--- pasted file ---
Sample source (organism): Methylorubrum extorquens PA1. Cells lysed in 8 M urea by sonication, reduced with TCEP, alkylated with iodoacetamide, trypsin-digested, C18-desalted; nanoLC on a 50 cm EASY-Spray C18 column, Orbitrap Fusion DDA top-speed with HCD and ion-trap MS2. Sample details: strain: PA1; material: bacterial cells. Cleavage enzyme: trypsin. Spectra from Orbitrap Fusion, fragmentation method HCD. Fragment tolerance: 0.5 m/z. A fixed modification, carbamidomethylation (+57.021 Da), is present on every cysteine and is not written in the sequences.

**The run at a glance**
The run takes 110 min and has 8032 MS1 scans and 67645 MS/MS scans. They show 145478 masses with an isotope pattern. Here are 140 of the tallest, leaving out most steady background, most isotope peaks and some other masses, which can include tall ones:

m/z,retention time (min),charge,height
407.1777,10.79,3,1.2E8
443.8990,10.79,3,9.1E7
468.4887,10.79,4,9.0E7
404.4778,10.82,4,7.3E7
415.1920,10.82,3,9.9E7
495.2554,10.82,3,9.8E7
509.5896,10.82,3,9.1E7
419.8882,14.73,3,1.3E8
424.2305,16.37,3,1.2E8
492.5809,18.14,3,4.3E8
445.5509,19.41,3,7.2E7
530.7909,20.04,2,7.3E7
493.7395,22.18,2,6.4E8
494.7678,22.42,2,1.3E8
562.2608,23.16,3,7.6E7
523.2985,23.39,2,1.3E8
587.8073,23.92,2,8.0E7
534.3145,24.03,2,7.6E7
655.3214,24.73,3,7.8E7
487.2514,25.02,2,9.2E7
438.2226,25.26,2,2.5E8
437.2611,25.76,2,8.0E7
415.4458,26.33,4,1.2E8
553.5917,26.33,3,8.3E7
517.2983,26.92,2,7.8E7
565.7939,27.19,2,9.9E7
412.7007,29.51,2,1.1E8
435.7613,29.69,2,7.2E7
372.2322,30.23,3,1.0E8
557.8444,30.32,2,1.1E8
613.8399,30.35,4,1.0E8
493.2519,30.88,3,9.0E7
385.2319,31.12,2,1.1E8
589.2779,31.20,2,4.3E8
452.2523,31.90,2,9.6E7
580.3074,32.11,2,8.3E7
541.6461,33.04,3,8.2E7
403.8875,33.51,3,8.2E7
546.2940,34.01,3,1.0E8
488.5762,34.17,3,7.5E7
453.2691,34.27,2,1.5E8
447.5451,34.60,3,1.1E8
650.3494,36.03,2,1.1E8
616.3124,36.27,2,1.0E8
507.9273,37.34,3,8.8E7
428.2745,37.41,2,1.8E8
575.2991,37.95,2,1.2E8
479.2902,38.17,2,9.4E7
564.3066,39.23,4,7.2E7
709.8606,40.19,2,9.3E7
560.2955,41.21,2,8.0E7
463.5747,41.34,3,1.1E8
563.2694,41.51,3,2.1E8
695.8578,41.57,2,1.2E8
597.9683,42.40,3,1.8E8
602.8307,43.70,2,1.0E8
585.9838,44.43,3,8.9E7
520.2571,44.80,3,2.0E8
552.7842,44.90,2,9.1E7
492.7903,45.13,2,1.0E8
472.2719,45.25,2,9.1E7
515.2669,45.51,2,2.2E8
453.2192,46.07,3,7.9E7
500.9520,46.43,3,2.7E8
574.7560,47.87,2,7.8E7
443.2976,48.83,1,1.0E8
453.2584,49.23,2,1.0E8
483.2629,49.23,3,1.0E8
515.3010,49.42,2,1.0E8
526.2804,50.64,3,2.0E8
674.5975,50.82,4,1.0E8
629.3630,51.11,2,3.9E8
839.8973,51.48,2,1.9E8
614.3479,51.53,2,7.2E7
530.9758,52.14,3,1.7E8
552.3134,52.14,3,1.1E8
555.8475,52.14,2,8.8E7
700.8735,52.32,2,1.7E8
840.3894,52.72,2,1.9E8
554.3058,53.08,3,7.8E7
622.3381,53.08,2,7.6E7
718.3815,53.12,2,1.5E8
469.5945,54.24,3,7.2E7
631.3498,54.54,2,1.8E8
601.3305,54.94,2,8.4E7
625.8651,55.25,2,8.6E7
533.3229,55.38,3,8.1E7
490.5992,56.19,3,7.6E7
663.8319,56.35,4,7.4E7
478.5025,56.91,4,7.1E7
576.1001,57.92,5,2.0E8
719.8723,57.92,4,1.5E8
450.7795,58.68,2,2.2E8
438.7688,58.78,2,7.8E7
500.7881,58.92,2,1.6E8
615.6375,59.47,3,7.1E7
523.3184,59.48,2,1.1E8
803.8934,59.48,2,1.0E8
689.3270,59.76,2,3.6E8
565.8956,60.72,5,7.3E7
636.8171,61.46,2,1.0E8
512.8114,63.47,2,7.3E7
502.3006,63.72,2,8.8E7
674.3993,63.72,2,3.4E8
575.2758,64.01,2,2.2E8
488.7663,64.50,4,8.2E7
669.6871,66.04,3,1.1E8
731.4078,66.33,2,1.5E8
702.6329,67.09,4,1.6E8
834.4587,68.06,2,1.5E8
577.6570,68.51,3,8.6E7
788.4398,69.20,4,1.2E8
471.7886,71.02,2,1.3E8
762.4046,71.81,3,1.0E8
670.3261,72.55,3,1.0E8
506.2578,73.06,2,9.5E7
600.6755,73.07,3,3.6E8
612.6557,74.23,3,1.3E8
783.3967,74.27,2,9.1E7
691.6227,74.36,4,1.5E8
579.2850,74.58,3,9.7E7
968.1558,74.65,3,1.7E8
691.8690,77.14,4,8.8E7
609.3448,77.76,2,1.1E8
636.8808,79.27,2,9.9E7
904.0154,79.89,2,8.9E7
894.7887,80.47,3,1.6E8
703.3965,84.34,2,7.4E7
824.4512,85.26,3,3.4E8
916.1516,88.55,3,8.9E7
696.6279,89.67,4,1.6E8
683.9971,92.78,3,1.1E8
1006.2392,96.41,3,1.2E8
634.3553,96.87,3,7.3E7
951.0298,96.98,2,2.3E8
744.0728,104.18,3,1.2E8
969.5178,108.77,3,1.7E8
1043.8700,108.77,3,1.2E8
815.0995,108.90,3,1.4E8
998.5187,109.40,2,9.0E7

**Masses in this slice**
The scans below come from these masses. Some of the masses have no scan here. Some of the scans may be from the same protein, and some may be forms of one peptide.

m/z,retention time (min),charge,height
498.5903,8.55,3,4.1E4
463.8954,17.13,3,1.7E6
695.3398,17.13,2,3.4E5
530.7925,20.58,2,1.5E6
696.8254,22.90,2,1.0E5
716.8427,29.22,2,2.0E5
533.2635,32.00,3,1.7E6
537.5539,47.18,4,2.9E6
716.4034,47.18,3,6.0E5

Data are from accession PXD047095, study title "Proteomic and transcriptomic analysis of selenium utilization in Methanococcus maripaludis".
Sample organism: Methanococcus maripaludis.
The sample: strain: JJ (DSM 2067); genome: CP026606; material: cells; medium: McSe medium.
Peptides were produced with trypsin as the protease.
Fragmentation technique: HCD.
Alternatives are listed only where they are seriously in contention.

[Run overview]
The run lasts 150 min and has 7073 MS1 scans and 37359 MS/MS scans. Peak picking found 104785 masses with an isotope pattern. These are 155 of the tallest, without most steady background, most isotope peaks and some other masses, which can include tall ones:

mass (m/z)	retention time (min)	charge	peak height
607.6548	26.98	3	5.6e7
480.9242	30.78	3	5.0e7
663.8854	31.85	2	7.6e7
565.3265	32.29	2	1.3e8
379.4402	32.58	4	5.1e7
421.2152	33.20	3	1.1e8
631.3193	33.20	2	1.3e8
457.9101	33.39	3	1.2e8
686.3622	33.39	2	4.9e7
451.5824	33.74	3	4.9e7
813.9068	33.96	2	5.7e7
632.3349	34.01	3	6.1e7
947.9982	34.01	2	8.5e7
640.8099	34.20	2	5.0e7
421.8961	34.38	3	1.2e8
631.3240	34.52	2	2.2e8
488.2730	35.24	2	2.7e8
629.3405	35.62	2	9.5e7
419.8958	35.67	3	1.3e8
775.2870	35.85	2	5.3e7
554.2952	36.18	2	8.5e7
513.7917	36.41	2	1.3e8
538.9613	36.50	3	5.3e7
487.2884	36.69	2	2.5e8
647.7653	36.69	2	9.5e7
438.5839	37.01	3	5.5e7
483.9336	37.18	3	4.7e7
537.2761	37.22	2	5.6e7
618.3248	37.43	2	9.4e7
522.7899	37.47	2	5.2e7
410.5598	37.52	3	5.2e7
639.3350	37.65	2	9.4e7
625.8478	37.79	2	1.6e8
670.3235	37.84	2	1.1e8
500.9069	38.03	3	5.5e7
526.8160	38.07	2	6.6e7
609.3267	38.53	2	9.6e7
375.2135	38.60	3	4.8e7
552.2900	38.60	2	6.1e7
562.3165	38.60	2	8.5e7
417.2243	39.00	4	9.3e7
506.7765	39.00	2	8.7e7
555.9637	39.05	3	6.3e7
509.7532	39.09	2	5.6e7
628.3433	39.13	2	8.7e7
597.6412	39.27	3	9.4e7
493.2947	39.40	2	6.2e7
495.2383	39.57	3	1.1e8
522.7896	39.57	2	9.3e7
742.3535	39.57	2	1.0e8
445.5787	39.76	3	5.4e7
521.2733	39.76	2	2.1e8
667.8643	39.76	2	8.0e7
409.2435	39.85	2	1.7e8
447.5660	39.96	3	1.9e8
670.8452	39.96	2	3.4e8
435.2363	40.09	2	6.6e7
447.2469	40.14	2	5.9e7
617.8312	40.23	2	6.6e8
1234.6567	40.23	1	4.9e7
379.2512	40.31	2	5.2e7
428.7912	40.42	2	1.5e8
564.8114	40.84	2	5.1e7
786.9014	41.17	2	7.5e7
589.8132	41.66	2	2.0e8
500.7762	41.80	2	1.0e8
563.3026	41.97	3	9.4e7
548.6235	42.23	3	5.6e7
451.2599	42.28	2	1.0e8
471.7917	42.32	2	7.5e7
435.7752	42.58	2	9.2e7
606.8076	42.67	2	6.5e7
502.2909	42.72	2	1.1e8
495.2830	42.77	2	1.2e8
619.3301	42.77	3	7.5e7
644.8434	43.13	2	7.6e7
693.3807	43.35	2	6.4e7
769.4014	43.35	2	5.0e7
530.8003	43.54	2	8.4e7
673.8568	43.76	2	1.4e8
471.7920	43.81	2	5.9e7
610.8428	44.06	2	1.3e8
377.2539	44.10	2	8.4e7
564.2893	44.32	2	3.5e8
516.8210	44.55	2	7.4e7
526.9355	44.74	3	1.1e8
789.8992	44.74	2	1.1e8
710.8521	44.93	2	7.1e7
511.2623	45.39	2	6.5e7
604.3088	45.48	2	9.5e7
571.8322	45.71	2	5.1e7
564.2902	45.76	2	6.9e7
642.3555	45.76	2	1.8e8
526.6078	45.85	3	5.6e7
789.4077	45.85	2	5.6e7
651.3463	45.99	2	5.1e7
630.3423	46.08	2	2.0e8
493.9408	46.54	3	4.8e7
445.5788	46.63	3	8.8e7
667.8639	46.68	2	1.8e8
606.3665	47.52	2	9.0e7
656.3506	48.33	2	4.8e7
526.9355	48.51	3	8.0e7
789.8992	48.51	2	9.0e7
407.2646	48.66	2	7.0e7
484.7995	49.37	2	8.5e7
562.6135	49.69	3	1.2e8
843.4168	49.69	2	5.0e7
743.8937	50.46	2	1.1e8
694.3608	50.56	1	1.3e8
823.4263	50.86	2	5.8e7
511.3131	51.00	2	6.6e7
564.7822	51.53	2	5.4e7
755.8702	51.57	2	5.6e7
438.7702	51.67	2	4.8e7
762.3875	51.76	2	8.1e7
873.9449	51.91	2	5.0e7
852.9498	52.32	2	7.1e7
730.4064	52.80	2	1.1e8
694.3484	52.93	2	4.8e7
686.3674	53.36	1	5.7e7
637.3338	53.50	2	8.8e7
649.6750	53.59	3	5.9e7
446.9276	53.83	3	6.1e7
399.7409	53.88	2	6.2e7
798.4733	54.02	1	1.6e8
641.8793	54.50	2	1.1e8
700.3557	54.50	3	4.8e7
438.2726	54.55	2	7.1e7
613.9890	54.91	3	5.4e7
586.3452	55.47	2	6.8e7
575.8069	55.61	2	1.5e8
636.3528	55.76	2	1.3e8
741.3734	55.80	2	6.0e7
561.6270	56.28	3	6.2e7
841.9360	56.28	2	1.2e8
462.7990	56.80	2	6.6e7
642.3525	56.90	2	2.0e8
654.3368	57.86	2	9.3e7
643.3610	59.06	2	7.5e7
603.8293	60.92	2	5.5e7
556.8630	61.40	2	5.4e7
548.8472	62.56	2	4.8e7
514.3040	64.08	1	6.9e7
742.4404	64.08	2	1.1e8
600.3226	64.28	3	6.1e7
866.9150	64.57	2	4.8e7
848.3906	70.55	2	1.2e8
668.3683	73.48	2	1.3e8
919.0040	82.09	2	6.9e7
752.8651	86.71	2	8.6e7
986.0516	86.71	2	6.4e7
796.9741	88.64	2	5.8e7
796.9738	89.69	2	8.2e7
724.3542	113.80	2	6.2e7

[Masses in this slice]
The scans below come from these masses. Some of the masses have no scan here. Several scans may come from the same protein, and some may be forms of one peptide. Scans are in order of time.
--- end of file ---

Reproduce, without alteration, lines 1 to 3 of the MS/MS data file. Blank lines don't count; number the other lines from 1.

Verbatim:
Sample source (organism): Methylorubrum extorquens PA1. Cells lysed in 8 M urea by sonication, reduced with TCEP, alkylated with iodoacetamide, trypsin-digested, C18-desalted; nanoLC on a 50 cm EASY-Spray C18 column, Orbitrap Fusion DDA top-speed with HCD and ion-trap MS2. Sample details: strain: PA1; material: bacterial cells. Cleavage enzyme: trypsin. Spectra from Orbitrap Fusion, fragmentation method HCD. Fragment tolerance: 0.5 m/z. A fixed modification, carbamidomethylation (+57.021 Da), is present on every cysteine and is not written in the sequences.

**The run at a glance**
The run takes 110 min and has 8032 MS1 scans and 67645 MS/MS scans. They show 145478 masses with an isotope pattern. Here are 140 of the tallest, leaving out most steady background, most isotope peaks and some other masses, which can include tall ones: